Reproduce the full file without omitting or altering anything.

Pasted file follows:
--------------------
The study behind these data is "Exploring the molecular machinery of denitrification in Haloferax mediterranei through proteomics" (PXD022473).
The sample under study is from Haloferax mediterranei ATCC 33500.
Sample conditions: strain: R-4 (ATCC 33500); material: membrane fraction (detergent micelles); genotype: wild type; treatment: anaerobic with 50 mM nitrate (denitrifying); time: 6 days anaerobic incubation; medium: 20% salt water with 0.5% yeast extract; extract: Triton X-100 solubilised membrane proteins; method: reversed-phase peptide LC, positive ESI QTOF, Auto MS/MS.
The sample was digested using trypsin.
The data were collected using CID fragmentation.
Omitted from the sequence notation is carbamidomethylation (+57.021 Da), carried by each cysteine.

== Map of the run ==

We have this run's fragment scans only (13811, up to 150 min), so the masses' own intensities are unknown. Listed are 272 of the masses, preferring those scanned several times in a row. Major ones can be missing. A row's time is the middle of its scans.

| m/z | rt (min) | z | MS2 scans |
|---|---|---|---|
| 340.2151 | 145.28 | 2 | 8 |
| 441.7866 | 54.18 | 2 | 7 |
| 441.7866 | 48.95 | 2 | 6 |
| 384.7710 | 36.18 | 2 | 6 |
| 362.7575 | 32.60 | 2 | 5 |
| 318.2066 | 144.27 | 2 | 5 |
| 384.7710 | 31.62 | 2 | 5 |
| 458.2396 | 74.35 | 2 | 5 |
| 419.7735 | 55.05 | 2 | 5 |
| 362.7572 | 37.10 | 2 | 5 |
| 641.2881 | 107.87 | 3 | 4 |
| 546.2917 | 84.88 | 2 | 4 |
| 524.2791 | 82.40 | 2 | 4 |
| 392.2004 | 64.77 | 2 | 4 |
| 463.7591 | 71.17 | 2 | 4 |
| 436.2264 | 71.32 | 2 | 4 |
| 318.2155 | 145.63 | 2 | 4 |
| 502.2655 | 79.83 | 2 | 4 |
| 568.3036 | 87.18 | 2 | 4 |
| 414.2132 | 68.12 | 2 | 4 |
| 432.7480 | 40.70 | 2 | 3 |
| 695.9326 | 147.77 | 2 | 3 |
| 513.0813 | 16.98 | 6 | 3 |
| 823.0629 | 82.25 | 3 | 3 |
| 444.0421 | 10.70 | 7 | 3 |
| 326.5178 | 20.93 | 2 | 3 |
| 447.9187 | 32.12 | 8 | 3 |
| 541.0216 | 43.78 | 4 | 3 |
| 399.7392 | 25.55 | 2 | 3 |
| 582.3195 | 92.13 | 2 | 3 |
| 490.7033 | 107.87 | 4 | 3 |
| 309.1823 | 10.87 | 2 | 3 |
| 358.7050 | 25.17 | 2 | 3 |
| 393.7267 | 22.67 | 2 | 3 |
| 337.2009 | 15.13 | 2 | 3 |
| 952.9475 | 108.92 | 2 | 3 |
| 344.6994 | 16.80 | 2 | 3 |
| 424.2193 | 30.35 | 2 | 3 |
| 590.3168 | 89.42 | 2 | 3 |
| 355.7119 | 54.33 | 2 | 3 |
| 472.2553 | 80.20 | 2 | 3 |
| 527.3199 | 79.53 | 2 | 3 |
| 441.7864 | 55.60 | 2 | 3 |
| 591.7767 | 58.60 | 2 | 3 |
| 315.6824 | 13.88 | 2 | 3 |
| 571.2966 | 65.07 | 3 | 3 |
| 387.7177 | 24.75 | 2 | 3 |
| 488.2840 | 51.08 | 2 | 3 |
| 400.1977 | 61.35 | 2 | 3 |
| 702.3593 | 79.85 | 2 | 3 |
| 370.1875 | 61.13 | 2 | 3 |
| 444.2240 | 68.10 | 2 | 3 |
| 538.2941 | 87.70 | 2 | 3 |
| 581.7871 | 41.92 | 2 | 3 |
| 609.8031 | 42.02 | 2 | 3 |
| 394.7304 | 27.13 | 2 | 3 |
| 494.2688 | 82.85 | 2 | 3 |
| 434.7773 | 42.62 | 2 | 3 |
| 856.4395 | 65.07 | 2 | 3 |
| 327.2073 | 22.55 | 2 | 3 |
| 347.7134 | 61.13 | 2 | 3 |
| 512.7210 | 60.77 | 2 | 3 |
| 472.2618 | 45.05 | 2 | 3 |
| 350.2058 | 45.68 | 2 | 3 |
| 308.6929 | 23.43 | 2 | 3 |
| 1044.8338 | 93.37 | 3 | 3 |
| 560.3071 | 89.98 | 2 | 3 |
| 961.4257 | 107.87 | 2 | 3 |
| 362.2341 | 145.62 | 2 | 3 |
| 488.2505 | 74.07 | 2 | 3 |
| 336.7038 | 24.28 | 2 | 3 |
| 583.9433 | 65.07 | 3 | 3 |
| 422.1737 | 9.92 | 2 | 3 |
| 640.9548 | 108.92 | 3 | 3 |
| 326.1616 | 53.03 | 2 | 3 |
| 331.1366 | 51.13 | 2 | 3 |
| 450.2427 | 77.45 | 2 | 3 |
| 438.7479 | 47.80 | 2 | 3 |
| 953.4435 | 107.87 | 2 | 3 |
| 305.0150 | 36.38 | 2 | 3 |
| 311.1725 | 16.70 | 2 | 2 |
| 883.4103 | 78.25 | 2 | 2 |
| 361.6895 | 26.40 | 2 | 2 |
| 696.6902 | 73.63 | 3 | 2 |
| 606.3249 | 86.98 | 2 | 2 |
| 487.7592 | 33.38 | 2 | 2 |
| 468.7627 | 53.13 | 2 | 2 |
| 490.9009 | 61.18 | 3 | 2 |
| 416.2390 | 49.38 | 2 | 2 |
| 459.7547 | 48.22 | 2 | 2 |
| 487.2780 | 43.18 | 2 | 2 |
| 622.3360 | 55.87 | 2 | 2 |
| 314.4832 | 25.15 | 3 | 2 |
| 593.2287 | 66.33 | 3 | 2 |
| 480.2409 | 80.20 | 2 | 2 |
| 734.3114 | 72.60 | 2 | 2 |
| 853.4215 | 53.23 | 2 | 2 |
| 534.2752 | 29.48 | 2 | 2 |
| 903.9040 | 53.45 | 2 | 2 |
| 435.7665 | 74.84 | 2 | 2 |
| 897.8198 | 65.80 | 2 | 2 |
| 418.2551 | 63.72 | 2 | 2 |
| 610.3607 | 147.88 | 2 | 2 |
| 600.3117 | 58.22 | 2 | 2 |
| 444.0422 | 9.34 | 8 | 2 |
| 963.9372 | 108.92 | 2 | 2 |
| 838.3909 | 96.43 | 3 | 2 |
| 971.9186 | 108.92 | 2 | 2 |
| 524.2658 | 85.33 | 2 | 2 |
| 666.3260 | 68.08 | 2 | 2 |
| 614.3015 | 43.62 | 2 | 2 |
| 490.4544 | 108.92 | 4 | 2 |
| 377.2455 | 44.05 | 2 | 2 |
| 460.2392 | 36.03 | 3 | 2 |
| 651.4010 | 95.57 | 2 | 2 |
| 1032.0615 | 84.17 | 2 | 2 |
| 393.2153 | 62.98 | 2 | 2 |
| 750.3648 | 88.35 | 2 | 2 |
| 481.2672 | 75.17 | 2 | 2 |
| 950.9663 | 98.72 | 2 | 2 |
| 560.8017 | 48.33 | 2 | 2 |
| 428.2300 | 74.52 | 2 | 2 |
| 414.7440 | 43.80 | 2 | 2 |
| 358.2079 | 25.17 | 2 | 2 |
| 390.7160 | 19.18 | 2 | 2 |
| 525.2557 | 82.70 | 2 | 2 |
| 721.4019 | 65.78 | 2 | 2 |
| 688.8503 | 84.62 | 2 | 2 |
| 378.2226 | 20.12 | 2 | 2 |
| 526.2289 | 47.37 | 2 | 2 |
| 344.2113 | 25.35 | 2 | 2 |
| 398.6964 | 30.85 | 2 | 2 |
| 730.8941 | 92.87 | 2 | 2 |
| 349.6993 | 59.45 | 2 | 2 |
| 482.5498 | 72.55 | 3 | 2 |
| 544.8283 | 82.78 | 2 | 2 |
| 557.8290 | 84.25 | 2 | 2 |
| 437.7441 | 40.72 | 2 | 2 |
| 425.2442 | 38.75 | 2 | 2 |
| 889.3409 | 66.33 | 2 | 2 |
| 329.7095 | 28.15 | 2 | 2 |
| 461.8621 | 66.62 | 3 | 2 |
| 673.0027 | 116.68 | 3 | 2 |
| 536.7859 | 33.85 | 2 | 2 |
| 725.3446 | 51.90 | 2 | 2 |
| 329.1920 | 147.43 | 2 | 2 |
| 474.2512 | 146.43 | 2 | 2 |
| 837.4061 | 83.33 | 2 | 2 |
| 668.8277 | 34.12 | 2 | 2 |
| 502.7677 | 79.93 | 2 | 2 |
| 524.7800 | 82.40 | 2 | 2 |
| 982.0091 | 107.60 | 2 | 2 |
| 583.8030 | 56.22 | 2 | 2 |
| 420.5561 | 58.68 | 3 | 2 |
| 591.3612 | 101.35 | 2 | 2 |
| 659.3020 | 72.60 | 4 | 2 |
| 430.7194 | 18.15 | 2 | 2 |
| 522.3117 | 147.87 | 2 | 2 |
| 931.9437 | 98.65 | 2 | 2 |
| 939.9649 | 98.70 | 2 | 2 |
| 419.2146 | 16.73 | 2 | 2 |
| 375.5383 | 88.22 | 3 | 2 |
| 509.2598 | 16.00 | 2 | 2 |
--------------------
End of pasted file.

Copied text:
The study behind these data is "Exploring the molecular machinery of denitrification in Haloferax mediterranei through proteomics" (PXD022473).
The sample under study is from Haloferax mediterranei ATCC 33500.
Sample conditions: strain: R-4 (ATCC 33500); material: membrane fraction (detergent micelles); genotype: wild type; treatment: anaerobic with 50 mM nitrate (denitrifying); time: 6 days anaerobic incubation; medium: 20% salt water with 0.5% yeast extract; extract: Triton X-100 solubilised membrane proteins; method: reversed-phase peptide LC, positive ESI QTOF, Auto MS/MS.
The sample was digested using trypsin.
The data were collected using CID fragmentation.
Omitted from the sequence notation is carbamidomethylation (+57.021 Da), carried by each cysteine.

== Map of the run ==

We have this run's fragment scans only (13811, up to 150 min), so the masses' own intensities are unknown. Listed are 272 of the masses, preferring those scanned several times in a row. Major ones can be missing. A row's time is the middle of its scans.

| m/z | rt (min) | z | MS2 scans |
|---|---|---|---|
| 340.2151 | 145.28 | 2 | 8 |
| 441.7866 | 54.18 | 2 | 7 |
| 441.7866 | 48.95 | 2 | 6 |
| 384.7710 | 36.18 | 2 | 6 |
| 362.7575 | 32.60 | 2 | 5 |
| 318.2066 | 144.27 | 2 | 5 |
| 384.7710 | 31.62 | 2 | 5 |
| 458.2396 | 74.35 | 2 | 5 |
| 419.7735 | 55.05 | 2 | 5 |
| 362.7572 | 37.10 | 2 | 5 |
| 641.2881 | 107.87 | 3 | 4 |
| 546.2917 | 84.88 | 2 | 4 |
| 524.2791 | 82.40 | 2 | 4 |
| 392.2004 | 64.77 | 2 | 4 |
| 463.7591 | 71.17 | 2 | 4 |
| 436.2264 | 71.32 | 2 | 4 |
| 318.2155 | 145.63 | 2 | 4 |
| 502.2655 | 79.83 | 2 | 4 |
| 568.3036 | 87.18 | 2 | 4 |
| 414.2132 | 68.12 | 2 | 4 |
| 432.7480 | 40.70 | 2 | 3 |
| 695.9326 | 147.77 | 2 | 3 |
| 513.0813 | 16.98 | 6 | 3 |
| 823.0629 | 82.25 | 3 | 3 |
| 444.0421 | 10.70 | 7 | 3 |
| 326.5178 | 20.93 | 2 | 3 |
| 447.9187 | 32.12 | 8 | 3 |
| 541.0216 | 43.78 | 4 | 3 |
| 399.7392 | 25.55 | 2 | 3 |
| 582.3195 | 92.13 | 2 | 3 |
| 490.7033 | 107.87 | 4 | 3 |
| 309.1823 | 10.87 | 2 | 3 |
| 358.7050 | 25.17 | 2 | 3 |
| 393.7267 | 22.67 | 2 | 3 |
| 337.2009 | 15.13 | 2 | 3 |
| 952.9475 | 108.92 | 2 | 3 |
| 344.6994 | 16.80 | 2 | 3 |
| 424.2193 | 30.35 | 2 | 3 |
| 590.3168 | 89.42 | 2 | 3 |
| 355.7119 | 54.33 | 2 | 3 |
| 472.2553 | 80.20 | 2 | 3 |
| 527.3199 | 79.53 | 2 | 3 |
| 441.7864 | 55.60 | 2 | 3 |
| 591.7767 | 58.60 | 2 | 3 |
| 315.6824 | 13.88 | 2 | 3 |
| 571.2966 | 65.07 | 3 | 3 |
| 387.7177 | 24.75 | 2 | 3 |
| 488.2840 | 51.08 | 2 | 3 |
| 400.1977 | 61.35 | 2 | 3 |
| 702.3593 | 79.85 | 2 | 3 |
| 370.1875 | 61.13 | 2 | 3 |
| 444.2240 | 68.10 | 2 | 3 |
| 538.2941 | 87.70 | 2 | 3 |
| 581.7871 | 41.92 | 2 | 3 |
| 609.8031 | 42.02 | 2 | 3 |
| 394.7304 | 27.13 | 2 | 3 |
| 494.2688 | 82.85 | 2 | 3 |
| 434.7773 | 42.62 | 2 | 3 |
| 856.4395 | 65.07 | 2 | 3 |
| 327.2073 | 22.55 | 2 | 3 |
| 347.7134 | 61.13 | 2 | 3 |
| 512.7210 | 60.77 | 2 | 3 |
| 472.2618 | 45.05 | 2 | 3 |
| 350.2058 | 45.68 | 2 | 3 |
| 308.6929 | 23.43 | 2 | 3 |
| 1044.8338 | 93.37 | 3 | 3 |
| 560.3071 | 89.98 | 2 | 3 |
| 961.4257 | 107.87 | 2 | 3 |
| 362.2341 | 145.62 | 2 | 3 |
| 488.2505 | 74.07 | 2 | 3 |
| 336.7038 | 24.28 | 2 | 3 |
| 583.9433 | 65.07 | 3 | 3 |
| 422.1737 | 9.92 | 2 | 3 |
| 640.9548 | 108.92 | 3 | 3 |
| 326.1616 | 53.03 | 2 | 3 |
| 331.1366 | 51.13 | 2 | 3 |
| 450.2427 | 77.45 | 2 | 3 |
| 438.7479 | 47.80 | 2 | 3 |
| 953.4435 | 107.87 | 2 | 3 |
| 305.0150 | 36.38 | 2 | 3 |
| 311.1725 | 16.70 | 2 | 2 |
| 883.4103 | 78.25 | 2 | 2 |
| 361.6895 | 26.40 | 2 | 2 |
| 696.6902 | 73.63 | 3 | 2 |
| 606.3249 | 86.98 | 2 | 2 |
| 487.7592 | 33.38 | 2 | 2 |
| 468.7627 | 53.13 | 2 | 2 |
| 490.9009 | 61.18 | 3 | 2 |
| 416.2390 | 49.38 | 2 | 2 |
| 459.7547 | 48.22 | 2 | 2 |
| 487.2780 | 43.18 | 2 | 2 |
| 622.3360 | 55.87 | 2 | 2 |
| 314.4832 | 25.15 | 3 | 2 |
| 593.2287 | 66.33 | 3 | 2 |
| 480.2409 | 80.20 | 2 | 2 |
| 734.3114 | 72.60 | 2 | 2 |
| 853.4215 | 53.23 | 2 | 2 |
| 534.2752 | 29.48 | 2 | 2 |
| 903.9040 | 53.45 | 2 | 2 |
| 435.7665 | 74.84 | 2 | 2 |
| 897.8198 | 65.80 | 2 | 2 |
| 418.2551 | 63.72 | 2 | 2 |
| 610.3607 | 147.88 | 2 | 2 |
| 600.3117 | 58.22 | 2 | 2 |
| 444.0422 | 9.34 | 8 | 2 |
| 963.9372 | 108.92 | 2 | 2 |
| 838.3909 | 96.43 | 3 | 2 |
| 971.9186 | 108.92 | 2 | 2 |
| 524.2658 | 85.33 | 2 | 2 |
| 666.3260 | 68.08 | 2 | 2 |
| 614.3015 | 43.62 | 2 | 2 |
| 490.4544 | 108.92 | 4 | 2 |
| 377.2455 | 44.05 | 2 | 2 |
| 460.2392 | 36.03 | 3 | 2 |
| 651.4010 | 95.57 | 2 | 2 |
| 1032.0615 | 84.17 | 2 | 2 |
| 393.2153 | 62.98 | 2 | 2 |
| 750.3648 | 88.35 | 2 | 2 |
| 481.2672 | 75.17 | 2 | 2 |
| 950.9663 | 98.72 | 2 | 2 |
| 560.8017 | 48.33 | 2 | 2 |
| 428.2300 | 74.52 | 2 | 2 |
| 414.7440 | 43.80 | 2 | 2 |
| 358.2079 | 25.17 | 2 | 2 |
| 390.7160 | 19.18 | 2 | 2 |
| 525.2557 | 82.70 | 2 | 2 |
| 721.4019 | 65.78 | 2 | 2 |
| 688.8503 | 84.62 | 2 | 2 |
| 378.2226 | 20.12 | 2 | 2 |
| 526.2289 | 47.37 | 2 | 2 |
| 344.2113 | 25.35 | 2 | 2 |
| 398.6964 | 30.85 | 2 | 2 |
| 730.8941 | 92.87 | 2 | 2 |
| 349.6993 | 59.45 | 2 | 2 |
| 482.5498 | 72.55 | 3 | 2 |
| 544.8283 | 82.78 | 2 | 2 |
| 557.8290 | 84.25 | 2 | 2 |
| 437.7441 | 40.72 | 2 | 2 |
| 425.2442 | 38.75 | 2 | 2 |
| 889.3409 | 66.33 | 2 | 2 |
| 329.7095 | 28.15 | 2 | 2 |
| 461.8621 | 66.62 | 3 | 2 |
| 673.0027 | 116.68 | 3 | 2 |
| 536.7859 | 33.85 | 2 | 2 |
| 725.3446 | 51.90 | 2 | 2 |
| 329.1920 | 147.43 | 2 | 2 |
| 474.2512 | 146.43 | 2 | 2 |
| 837.4061 | 83.33 | 2 | 2 |
| 668.8277 | 34.12 | 2 | 2 |
| 502.7677 | 79.93 | 2 | 2 |
| 524.7800 | 82.40 | 2 | 2 |
| 982.0091 | 107.60 | 2 | 2 |
| 583.8030 | 56.22 | 2 | 2 |
| 420.5561 | 58.68 | 3 | 2 |
| 591.3612 | 101.35 | 2 | 2 |
| 659.3020 | 72.60 | 4 | 2 |
| 430.7194 | 18.15 | 2 | 2 |
| 522.3117 | 147.87 | 2 | 2 |
| 931.9437 | 98.65 | 2 | 2 |
| 939.9649 | 98.70 | 2 | 2 |
| 419.2146 | 16.73 | 2 | 2 |
| 375.5383 | 88.22 | 3 | 2 |
| 509.2598 | 16.00 | 2 | 2 |